Stuart MacLeod of Eskimo Joe: “The day we stop enjoying ourselves is the day we don’t make any more music”

Eskimo Joe
(Image credit: Jarrad Seng)

To say Eskimo Joe are a staple in Australian music would be like saying bacon comes from a pig. With a fresh collection of some of their most prevailing songs, The World Repeats Itself Somehow, the band haven’t just dropped a “greatest hits” album, they’ve taken the time to cultivate an anthology of music that serves as a reminder of their sonic capabilities, and the persuasive power their music has to draw in the masses. The choices made for the release makes it something cathartic for the legendary WA rockers, and provides their fans an opportunity to sink their teeth into some rose-tinted gold.

Scoring accolades upon accolades, Eskimo Joe have always hit top marks with their music. With their stellar single ‘Black Fingernails, Red Wine’ nestled firmly in the ARIA Top 50 chart for 62 weeks, and the Inshalla cut ‘Foreign Land’ winning APRA Awards for Most Played Rock Song On Australian Radio and Best Rock Song Of 2010 – to mention just a few of their seemingly unlimited trophies – Eskimo Joe, as approved by their peers and listeners, know how to write good music.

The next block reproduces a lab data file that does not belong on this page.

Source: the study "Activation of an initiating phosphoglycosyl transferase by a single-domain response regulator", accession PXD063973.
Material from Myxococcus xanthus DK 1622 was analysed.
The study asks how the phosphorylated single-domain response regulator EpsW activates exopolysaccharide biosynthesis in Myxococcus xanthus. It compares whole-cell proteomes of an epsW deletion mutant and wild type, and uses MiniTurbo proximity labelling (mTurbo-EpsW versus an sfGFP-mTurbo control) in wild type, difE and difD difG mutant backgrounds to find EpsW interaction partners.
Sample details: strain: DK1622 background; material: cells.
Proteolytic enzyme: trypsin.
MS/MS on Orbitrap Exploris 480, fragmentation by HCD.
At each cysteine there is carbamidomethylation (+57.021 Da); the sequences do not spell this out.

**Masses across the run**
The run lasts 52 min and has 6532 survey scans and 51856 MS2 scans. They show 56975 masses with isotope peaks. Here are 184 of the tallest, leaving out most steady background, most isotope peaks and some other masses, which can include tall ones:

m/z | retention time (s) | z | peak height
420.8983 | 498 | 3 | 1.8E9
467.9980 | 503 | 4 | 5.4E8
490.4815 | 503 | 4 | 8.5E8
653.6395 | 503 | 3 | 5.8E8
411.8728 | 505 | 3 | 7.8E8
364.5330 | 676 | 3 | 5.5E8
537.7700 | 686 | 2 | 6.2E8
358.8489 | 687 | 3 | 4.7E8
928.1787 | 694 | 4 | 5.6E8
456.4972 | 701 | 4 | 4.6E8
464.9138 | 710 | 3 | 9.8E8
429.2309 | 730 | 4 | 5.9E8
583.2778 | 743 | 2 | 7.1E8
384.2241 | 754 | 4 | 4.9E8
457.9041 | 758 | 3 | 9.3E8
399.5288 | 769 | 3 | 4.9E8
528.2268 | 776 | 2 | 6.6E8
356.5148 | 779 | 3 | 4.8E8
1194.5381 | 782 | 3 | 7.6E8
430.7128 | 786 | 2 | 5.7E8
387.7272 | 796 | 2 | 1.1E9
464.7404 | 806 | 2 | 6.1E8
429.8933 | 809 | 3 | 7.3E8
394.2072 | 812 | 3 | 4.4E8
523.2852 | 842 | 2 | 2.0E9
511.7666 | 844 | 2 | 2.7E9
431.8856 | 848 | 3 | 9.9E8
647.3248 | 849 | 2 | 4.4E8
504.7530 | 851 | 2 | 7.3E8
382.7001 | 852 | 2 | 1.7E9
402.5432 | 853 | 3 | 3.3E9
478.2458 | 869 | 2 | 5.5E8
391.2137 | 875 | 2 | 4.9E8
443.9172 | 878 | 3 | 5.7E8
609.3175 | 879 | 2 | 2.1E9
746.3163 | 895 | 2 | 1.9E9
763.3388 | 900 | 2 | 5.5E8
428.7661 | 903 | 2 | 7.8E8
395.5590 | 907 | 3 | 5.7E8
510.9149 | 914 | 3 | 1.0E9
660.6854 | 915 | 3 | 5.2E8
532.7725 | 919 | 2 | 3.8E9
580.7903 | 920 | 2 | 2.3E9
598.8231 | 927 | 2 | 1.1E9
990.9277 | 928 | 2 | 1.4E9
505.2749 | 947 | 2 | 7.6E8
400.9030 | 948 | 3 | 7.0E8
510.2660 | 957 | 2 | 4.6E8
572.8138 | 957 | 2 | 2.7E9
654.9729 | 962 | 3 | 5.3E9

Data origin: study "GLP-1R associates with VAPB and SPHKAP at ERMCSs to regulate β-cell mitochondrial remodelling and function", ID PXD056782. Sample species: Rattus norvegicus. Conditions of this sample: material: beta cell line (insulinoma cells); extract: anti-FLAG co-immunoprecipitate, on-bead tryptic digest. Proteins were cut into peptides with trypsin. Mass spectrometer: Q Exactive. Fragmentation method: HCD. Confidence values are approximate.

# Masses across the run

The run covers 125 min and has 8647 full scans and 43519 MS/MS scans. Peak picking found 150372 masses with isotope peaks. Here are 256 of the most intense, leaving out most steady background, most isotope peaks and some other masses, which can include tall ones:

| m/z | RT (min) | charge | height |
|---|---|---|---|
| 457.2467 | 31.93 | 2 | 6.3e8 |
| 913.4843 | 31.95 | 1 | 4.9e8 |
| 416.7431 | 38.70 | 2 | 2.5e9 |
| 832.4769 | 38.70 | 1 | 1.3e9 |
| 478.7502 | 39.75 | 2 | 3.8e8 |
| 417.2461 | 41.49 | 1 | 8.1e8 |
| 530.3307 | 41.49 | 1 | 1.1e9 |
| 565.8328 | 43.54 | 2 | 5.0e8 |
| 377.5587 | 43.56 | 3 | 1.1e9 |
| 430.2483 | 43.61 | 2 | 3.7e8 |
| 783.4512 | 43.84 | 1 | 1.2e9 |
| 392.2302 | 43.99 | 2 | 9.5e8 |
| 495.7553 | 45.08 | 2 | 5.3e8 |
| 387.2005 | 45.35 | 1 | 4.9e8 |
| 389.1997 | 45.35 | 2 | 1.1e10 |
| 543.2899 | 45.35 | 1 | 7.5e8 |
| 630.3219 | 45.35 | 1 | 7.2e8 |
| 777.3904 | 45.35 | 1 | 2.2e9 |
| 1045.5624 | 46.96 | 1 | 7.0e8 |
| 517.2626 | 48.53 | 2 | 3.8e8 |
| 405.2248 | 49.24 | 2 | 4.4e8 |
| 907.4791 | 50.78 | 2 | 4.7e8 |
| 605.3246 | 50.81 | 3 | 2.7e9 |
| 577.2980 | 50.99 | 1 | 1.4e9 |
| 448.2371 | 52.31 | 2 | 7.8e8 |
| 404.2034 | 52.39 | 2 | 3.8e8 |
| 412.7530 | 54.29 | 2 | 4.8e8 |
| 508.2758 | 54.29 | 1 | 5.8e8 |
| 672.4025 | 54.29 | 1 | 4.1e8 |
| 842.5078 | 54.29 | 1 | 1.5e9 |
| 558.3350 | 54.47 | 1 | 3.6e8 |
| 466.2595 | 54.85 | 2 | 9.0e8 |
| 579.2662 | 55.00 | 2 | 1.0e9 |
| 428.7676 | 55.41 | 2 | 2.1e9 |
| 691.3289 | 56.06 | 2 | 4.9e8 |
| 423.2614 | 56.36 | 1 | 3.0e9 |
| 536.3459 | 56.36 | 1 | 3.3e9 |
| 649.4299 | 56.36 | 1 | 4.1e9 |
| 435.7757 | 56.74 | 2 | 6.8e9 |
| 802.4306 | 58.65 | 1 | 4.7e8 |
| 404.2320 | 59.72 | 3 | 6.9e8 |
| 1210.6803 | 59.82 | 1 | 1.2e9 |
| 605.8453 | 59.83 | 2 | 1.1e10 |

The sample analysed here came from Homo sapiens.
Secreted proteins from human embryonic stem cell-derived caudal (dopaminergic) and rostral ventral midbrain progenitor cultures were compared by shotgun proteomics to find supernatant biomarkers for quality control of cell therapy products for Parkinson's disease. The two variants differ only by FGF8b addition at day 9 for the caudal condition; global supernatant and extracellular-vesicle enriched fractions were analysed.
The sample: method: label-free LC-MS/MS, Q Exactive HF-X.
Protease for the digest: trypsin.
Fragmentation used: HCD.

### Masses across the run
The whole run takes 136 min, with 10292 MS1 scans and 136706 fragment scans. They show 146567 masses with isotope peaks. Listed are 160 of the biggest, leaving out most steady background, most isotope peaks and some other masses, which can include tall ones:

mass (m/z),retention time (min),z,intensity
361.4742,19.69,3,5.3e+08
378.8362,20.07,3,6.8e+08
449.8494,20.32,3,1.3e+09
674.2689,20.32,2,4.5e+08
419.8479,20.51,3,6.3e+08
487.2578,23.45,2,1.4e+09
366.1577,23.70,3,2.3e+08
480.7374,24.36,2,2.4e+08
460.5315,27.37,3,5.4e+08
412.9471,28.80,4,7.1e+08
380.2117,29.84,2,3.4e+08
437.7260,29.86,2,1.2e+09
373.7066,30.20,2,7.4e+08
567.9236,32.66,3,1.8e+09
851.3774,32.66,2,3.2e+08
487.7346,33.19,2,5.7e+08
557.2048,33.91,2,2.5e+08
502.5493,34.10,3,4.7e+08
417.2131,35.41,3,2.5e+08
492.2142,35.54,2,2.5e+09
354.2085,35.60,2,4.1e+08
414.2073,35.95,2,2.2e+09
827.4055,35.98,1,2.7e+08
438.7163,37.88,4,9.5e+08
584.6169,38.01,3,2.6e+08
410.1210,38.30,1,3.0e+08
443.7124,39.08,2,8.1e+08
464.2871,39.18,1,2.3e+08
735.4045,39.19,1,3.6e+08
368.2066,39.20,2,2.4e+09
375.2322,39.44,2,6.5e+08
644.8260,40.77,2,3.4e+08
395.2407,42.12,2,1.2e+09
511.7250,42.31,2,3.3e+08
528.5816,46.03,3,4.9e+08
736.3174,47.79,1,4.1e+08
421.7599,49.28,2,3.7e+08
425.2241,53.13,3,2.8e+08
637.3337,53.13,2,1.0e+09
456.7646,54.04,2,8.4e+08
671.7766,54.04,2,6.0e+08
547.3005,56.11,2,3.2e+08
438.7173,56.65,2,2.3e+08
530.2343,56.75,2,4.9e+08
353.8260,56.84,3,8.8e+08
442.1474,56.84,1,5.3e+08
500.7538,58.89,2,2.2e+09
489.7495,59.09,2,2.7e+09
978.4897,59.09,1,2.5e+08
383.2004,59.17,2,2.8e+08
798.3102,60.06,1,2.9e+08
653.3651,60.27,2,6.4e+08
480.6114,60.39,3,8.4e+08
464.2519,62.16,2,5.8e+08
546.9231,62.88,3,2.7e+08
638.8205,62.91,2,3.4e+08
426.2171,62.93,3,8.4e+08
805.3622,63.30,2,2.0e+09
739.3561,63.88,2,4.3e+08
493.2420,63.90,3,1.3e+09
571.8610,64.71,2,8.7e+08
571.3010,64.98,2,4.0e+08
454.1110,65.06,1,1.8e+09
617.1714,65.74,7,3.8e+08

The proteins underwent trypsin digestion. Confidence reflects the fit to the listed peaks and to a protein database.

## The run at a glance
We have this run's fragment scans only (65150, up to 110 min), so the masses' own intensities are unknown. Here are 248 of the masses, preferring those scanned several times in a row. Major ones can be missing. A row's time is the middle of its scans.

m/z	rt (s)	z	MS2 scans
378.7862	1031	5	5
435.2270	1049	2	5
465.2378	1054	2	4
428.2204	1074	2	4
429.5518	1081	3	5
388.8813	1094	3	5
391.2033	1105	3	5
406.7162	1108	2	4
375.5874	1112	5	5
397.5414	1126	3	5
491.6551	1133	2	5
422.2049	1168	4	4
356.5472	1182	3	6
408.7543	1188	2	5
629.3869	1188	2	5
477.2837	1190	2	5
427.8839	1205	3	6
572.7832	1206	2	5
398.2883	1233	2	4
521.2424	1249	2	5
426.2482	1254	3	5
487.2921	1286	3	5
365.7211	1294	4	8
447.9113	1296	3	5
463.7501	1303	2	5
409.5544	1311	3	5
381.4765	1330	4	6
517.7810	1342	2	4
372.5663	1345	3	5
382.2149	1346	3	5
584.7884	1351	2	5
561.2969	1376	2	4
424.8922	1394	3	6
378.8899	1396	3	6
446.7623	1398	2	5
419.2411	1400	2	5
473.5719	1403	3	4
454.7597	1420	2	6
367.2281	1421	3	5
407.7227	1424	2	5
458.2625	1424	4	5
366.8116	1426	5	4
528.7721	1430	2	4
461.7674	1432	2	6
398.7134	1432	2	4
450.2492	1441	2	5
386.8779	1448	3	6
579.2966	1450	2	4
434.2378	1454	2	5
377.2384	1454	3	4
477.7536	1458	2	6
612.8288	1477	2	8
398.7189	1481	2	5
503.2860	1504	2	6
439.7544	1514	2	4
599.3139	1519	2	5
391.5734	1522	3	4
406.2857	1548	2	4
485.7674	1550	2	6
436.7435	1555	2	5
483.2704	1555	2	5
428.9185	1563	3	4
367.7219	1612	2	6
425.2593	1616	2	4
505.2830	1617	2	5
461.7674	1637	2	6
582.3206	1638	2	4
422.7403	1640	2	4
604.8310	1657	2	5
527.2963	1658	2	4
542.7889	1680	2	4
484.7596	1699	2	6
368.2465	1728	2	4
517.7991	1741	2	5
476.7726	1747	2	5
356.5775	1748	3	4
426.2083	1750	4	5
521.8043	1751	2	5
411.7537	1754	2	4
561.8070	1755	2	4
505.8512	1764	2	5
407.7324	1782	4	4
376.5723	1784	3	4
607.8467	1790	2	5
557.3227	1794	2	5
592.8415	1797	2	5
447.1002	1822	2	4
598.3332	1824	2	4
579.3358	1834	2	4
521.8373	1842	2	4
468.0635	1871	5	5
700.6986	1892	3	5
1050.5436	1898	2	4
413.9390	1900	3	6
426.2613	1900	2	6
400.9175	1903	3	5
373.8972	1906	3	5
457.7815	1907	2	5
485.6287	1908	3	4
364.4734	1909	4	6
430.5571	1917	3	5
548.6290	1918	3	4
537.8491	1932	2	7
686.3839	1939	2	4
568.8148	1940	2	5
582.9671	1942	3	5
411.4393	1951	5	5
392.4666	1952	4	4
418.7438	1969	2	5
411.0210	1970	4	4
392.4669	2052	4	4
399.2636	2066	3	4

2020 saw the release of ‘Say Something’, Eskimo Joe’s first taste of new music in eight years. The riveting and electric song saw the band refreshed, emerging from the shadows with a track that couldn’t have been timelier, and proved another moment in the band’s 30-plus years where a buzz had been created – one that will likely be celebrated and welcomed again in the future. The world repeats itself, indeed.

What’s it been like going through the catalogue and charting 23 years of creative growth? 
It’s been a really fun process. We’d re-released all of our older records as anniversary editions, and that was a really fun process, going through all those b-sides. But then having to pick a single collection of songs to represent our entire career… It was actually quite a challenge! Because y’know, we’ve all got our personal favourites, but realistically, this record is about what other people want to hear.

When you have all the records stacked up like that, do you see how much you’ve grown as a guitarist, and all the new skills you’d picked up throughout the years? 
For sure, yeah. It’s interesting – I’ve always seen myself more as a songwriter, rather than a guitarist, but I guess as you create more music and you play more live, you start to understand the instrument a lot better. It starts to feel more natural, y’know? You become more of a guitarist as you play more guitar. I know that’s a pretty obvious statement, but I don’t know… It’s a mindset. 

I think it really is a mindset – some days you feel it, and some days you don’t. But those those nights where you just get onstage and the adrenaline flows through you, it’s… It’s like you’re driving the best car you’ve ever driven. It’s so seamless and effortless, and it feels amazing. Those are the great moments.

As a guitarist, do you aim to increase your skillset, or push yourself further out of your comfort zone with each new release?